FIG. 1 illustrates schematically a femoral compression device according to the prior art.

FIG. 2 illustrates schematically a femoral compression device with an electronic manometer arranged between an inflatable air cushion and a pump in accordance with one embodiment of the present invention.

FIG. 3 illustrates schematically a femoral compression device with an electronic manometer arranged between an inflatable air cushion and a pump in accordance with a second embodiment of the present invention.

DETAILED DESCRIPTION

OF PREFERRED EMBODIMENTS

In FIG. 1, a femoral compression device 1 according to the prior art is schematically illustrated. The femoral compression device 1 comprises a base plate 2 with two extensions 3a and 3b, an inflatable air cushion 4, a belt 5, a pump 6, an air connection 7, and an electronic pressure gauge or manometer 8 with a display 9. Except for the manometer 8 and possibly the pump 6, the femoral compression device 1 is of the same construction as was disclosed in the previously mentioned patent U.S. Pat. No. 5,307,811. In use, the inflatable and semi-spherical air cushion 4 is positioned over the femoral artery 12 of a patient, and the belt 5, which extends from the end of the first extension 3a, around the patient\'s body and to the end of the second extension 3b, is tightened and secured by belt fasteners at the end of each extension. To apply pressure on the femoral artery, the inflatable semi-spherical air cushion 4 is inflated by the pump 6 to a certain pressure, which is measured by the manometer 8 and displayed on the display 9. The pump 6 comprises further a vent knob 10 used for pressure regulation and venting of the system. Optionally, the femoral compression device 1 may further be provided with a shut-off device 11, typically a clamp 11, which then is clamped around air connection 7, to close off the connection between the inflatable air cushion 4 and the pump 6 with manometer 8. When the clamp 11 is closed, the manometer 8 is no longer operatively connected to the inflatable air cushion 4, and the display 9 will not show the actual pressure prevailing within air cushion 4.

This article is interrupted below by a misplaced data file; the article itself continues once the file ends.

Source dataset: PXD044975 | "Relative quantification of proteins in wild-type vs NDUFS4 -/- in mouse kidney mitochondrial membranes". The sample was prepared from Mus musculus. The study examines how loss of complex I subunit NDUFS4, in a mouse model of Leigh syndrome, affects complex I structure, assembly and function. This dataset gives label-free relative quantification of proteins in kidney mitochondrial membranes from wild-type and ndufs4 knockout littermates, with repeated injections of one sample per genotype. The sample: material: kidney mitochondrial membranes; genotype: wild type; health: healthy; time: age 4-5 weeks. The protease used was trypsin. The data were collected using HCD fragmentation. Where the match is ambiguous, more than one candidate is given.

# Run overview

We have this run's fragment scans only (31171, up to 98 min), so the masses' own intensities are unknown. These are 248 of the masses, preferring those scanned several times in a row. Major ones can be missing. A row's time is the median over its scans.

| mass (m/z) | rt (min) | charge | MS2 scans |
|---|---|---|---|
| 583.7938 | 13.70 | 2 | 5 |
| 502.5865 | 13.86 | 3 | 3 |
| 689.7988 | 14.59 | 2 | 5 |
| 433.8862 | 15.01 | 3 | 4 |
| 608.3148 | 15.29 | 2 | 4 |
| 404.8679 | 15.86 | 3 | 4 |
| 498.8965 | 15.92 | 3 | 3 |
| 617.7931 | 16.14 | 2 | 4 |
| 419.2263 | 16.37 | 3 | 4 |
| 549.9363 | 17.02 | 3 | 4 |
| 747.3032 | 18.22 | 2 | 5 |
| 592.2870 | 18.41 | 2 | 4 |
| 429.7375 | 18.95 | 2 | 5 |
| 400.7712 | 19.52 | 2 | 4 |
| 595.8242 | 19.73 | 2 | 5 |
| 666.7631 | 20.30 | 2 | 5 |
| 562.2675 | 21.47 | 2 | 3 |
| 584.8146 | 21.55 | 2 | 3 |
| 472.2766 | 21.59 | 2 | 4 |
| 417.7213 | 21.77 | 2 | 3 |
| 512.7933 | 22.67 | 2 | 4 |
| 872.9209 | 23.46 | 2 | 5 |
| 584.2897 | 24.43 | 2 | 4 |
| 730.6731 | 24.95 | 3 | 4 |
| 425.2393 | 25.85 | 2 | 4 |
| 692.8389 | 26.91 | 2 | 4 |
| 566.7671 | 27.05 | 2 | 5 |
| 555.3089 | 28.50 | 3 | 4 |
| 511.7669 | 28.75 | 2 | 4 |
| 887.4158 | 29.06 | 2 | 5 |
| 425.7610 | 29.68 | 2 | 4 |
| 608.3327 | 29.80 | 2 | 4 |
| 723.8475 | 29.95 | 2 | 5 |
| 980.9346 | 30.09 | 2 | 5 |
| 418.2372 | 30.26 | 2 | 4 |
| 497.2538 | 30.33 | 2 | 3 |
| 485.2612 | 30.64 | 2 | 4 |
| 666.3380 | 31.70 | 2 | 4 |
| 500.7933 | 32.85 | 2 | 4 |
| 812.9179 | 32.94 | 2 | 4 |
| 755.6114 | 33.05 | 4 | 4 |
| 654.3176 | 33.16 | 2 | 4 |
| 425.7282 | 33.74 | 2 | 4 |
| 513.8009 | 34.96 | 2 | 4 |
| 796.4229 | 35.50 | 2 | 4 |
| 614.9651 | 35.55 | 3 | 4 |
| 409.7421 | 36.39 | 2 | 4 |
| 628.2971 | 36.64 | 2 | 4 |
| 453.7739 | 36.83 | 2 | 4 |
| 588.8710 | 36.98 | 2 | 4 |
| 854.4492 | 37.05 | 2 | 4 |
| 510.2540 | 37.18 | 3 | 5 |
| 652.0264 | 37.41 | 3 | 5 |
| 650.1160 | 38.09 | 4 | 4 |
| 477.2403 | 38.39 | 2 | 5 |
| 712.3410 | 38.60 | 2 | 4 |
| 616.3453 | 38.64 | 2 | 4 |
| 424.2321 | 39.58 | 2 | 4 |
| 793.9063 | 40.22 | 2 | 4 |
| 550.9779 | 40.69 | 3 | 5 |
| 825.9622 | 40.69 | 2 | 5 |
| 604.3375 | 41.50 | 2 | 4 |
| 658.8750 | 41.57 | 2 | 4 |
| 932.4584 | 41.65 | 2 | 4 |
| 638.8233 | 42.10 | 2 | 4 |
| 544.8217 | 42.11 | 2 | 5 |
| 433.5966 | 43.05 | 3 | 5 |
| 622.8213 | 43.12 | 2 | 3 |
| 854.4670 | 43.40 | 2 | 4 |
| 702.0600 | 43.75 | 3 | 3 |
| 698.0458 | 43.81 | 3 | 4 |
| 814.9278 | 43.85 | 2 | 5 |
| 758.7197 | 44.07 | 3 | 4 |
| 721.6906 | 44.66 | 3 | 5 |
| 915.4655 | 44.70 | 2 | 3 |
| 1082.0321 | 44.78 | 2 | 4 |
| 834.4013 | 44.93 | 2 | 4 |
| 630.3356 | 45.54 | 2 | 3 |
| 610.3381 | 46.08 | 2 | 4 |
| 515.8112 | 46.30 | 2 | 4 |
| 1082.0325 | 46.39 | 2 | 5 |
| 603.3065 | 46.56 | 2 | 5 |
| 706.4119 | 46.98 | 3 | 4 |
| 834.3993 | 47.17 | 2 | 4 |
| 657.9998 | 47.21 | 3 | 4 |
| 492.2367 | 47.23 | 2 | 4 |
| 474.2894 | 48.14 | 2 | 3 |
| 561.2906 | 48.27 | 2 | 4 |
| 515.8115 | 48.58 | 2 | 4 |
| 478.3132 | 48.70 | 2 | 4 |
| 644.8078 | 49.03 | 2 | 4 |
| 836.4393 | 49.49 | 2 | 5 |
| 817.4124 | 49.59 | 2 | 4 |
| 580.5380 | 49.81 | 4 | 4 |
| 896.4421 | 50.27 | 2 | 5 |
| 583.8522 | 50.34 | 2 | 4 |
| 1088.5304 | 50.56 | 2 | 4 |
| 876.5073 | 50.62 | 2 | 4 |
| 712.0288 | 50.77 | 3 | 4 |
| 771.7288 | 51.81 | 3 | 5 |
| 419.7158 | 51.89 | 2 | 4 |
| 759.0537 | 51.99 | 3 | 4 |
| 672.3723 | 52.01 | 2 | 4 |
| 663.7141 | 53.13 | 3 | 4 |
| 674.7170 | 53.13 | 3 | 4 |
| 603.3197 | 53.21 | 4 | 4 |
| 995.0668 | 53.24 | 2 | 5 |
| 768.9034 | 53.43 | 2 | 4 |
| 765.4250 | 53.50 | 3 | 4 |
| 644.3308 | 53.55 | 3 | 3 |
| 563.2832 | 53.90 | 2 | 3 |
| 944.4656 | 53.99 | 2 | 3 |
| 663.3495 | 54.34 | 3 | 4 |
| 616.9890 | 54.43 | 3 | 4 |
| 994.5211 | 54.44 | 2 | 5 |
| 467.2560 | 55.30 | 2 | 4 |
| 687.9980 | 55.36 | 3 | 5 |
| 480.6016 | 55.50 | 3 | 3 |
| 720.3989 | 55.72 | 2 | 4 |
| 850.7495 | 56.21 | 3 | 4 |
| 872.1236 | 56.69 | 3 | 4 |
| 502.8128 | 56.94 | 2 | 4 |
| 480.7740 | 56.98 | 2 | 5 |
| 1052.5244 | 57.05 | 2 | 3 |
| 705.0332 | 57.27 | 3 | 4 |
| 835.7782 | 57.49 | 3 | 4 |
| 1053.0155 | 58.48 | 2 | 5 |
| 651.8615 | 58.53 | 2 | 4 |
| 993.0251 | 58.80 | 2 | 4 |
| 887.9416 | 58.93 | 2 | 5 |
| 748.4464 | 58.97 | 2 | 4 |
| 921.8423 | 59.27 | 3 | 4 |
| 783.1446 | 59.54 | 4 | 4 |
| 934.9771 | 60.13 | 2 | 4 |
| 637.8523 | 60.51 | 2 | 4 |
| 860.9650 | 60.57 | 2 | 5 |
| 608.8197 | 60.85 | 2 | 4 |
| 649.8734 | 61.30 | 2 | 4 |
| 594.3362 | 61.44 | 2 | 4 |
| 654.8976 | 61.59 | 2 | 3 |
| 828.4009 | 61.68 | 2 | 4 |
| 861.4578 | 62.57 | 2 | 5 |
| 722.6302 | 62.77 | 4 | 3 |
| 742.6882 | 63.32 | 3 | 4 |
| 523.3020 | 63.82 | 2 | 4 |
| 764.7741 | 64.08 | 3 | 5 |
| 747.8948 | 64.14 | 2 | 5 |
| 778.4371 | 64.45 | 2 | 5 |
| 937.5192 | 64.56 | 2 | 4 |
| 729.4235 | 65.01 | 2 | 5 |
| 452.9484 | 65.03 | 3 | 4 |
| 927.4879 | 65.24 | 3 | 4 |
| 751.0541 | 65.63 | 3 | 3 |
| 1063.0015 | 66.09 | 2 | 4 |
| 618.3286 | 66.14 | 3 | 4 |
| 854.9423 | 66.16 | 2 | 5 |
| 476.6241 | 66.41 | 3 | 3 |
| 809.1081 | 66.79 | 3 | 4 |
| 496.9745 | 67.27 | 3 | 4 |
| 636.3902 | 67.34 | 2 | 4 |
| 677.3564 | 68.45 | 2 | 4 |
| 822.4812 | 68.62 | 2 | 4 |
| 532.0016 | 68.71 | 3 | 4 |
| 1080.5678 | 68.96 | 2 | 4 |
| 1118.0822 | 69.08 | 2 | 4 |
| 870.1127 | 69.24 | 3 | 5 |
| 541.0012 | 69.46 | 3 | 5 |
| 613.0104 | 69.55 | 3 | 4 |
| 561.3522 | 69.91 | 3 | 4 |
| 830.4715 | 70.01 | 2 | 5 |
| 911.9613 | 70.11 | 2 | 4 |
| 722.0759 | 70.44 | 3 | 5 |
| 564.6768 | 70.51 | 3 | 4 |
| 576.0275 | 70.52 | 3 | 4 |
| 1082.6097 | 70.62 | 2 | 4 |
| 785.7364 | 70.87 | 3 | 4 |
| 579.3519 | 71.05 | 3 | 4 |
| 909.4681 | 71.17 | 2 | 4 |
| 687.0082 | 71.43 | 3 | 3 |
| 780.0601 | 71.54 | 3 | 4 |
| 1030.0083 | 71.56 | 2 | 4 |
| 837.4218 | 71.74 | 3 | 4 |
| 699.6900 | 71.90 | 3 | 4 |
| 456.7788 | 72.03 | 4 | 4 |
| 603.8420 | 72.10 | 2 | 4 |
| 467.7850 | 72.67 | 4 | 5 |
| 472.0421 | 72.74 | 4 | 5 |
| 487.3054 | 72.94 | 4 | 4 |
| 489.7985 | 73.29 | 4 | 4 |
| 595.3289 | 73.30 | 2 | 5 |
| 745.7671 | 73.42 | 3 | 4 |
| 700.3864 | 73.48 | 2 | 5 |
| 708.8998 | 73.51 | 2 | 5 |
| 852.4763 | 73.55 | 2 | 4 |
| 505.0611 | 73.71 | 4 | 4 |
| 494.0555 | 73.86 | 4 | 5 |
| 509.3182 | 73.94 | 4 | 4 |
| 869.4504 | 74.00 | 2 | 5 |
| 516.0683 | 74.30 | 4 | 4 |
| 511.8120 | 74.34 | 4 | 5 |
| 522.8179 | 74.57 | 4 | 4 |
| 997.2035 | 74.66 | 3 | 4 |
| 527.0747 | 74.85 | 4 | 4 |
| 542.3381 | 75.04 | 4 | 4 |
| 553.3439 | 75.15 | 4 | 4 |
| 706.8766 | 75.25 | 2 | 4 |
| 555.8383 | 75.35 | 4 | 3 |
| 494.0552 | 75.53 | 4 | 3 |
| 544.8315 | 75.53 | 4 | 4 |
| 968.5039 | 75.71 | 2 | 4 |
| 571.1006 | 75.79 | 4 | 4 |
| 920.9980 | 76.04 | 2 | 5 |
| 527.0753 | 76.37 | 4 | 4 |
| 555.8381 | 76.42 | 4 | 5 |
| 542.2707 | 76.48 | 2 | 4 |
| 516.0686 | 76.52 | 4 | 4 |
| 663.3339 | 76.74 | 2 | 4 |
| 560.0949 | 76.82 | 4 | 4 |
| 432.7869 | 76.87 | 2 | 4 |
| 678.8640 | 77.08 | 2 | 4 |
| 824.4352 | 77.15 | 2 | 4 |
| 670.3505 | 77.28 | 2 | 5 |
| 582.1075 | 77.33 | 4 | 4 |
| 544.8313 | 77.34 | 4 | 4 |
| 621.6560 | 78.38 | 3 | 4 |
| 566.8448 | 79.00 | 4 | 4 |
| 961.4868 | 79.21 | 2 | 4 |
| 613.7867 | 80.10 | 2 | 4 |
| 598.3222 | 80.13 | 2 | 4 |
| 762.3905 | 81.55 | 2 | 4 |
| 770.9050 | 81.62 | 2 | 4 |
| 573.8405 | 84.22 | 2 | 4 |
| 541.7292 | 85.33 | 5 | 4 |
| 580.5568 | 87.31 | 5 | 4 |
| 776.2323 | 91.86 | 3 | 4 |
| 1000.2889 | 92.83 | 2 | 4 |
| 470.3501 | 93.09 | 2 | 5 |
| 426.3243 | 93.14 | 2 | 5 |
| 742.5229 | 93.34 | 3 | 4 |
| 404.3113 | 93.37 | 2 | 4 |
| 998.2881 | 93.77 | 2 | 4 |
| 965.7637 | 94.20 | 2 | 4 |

FIG. 2 shows schematically a femoral compression device 21 according to one embodiment of the present invention. The femoral compression device 21 comprises a base plate 22 with two extensions 23a and 23b, an inflatable air cushion 24, a belt 25, a pump 26, an air connection, which consists of a first portion 27a and a second portion 27b, and an electronic pressure gauge or manometer 28 with a display 29. The pump 26 comprises further a vent knob 30 used for pressure regulation and venting of the system. The femoral compression device 21 is further provided with a shut-off device 31, in this case a clamp 31, which is clamped around the air connection, to thereby effectively divide the air connection into two portions, i.e. the first portion 27a and the second portion 27b. In use, the femoral compression device 21 functions like the femoral compression device 1, which was described above in conjunction with FIG. 1. There is, however, one notable difference between compression device 1 and compression device 21. The manometer 28 of the femoral compression device 21 is not integrated with the pump 26. Instead, the manometer 28 is a separate element, and is positioned in the air connection such that the shut-off device 31 is located between the pump 26 and the manometer 28, or—alternatively expressed—such that the manometer 28 with the display 29 is positioned between the inflatable air cushion 24 and the shut-off device 31.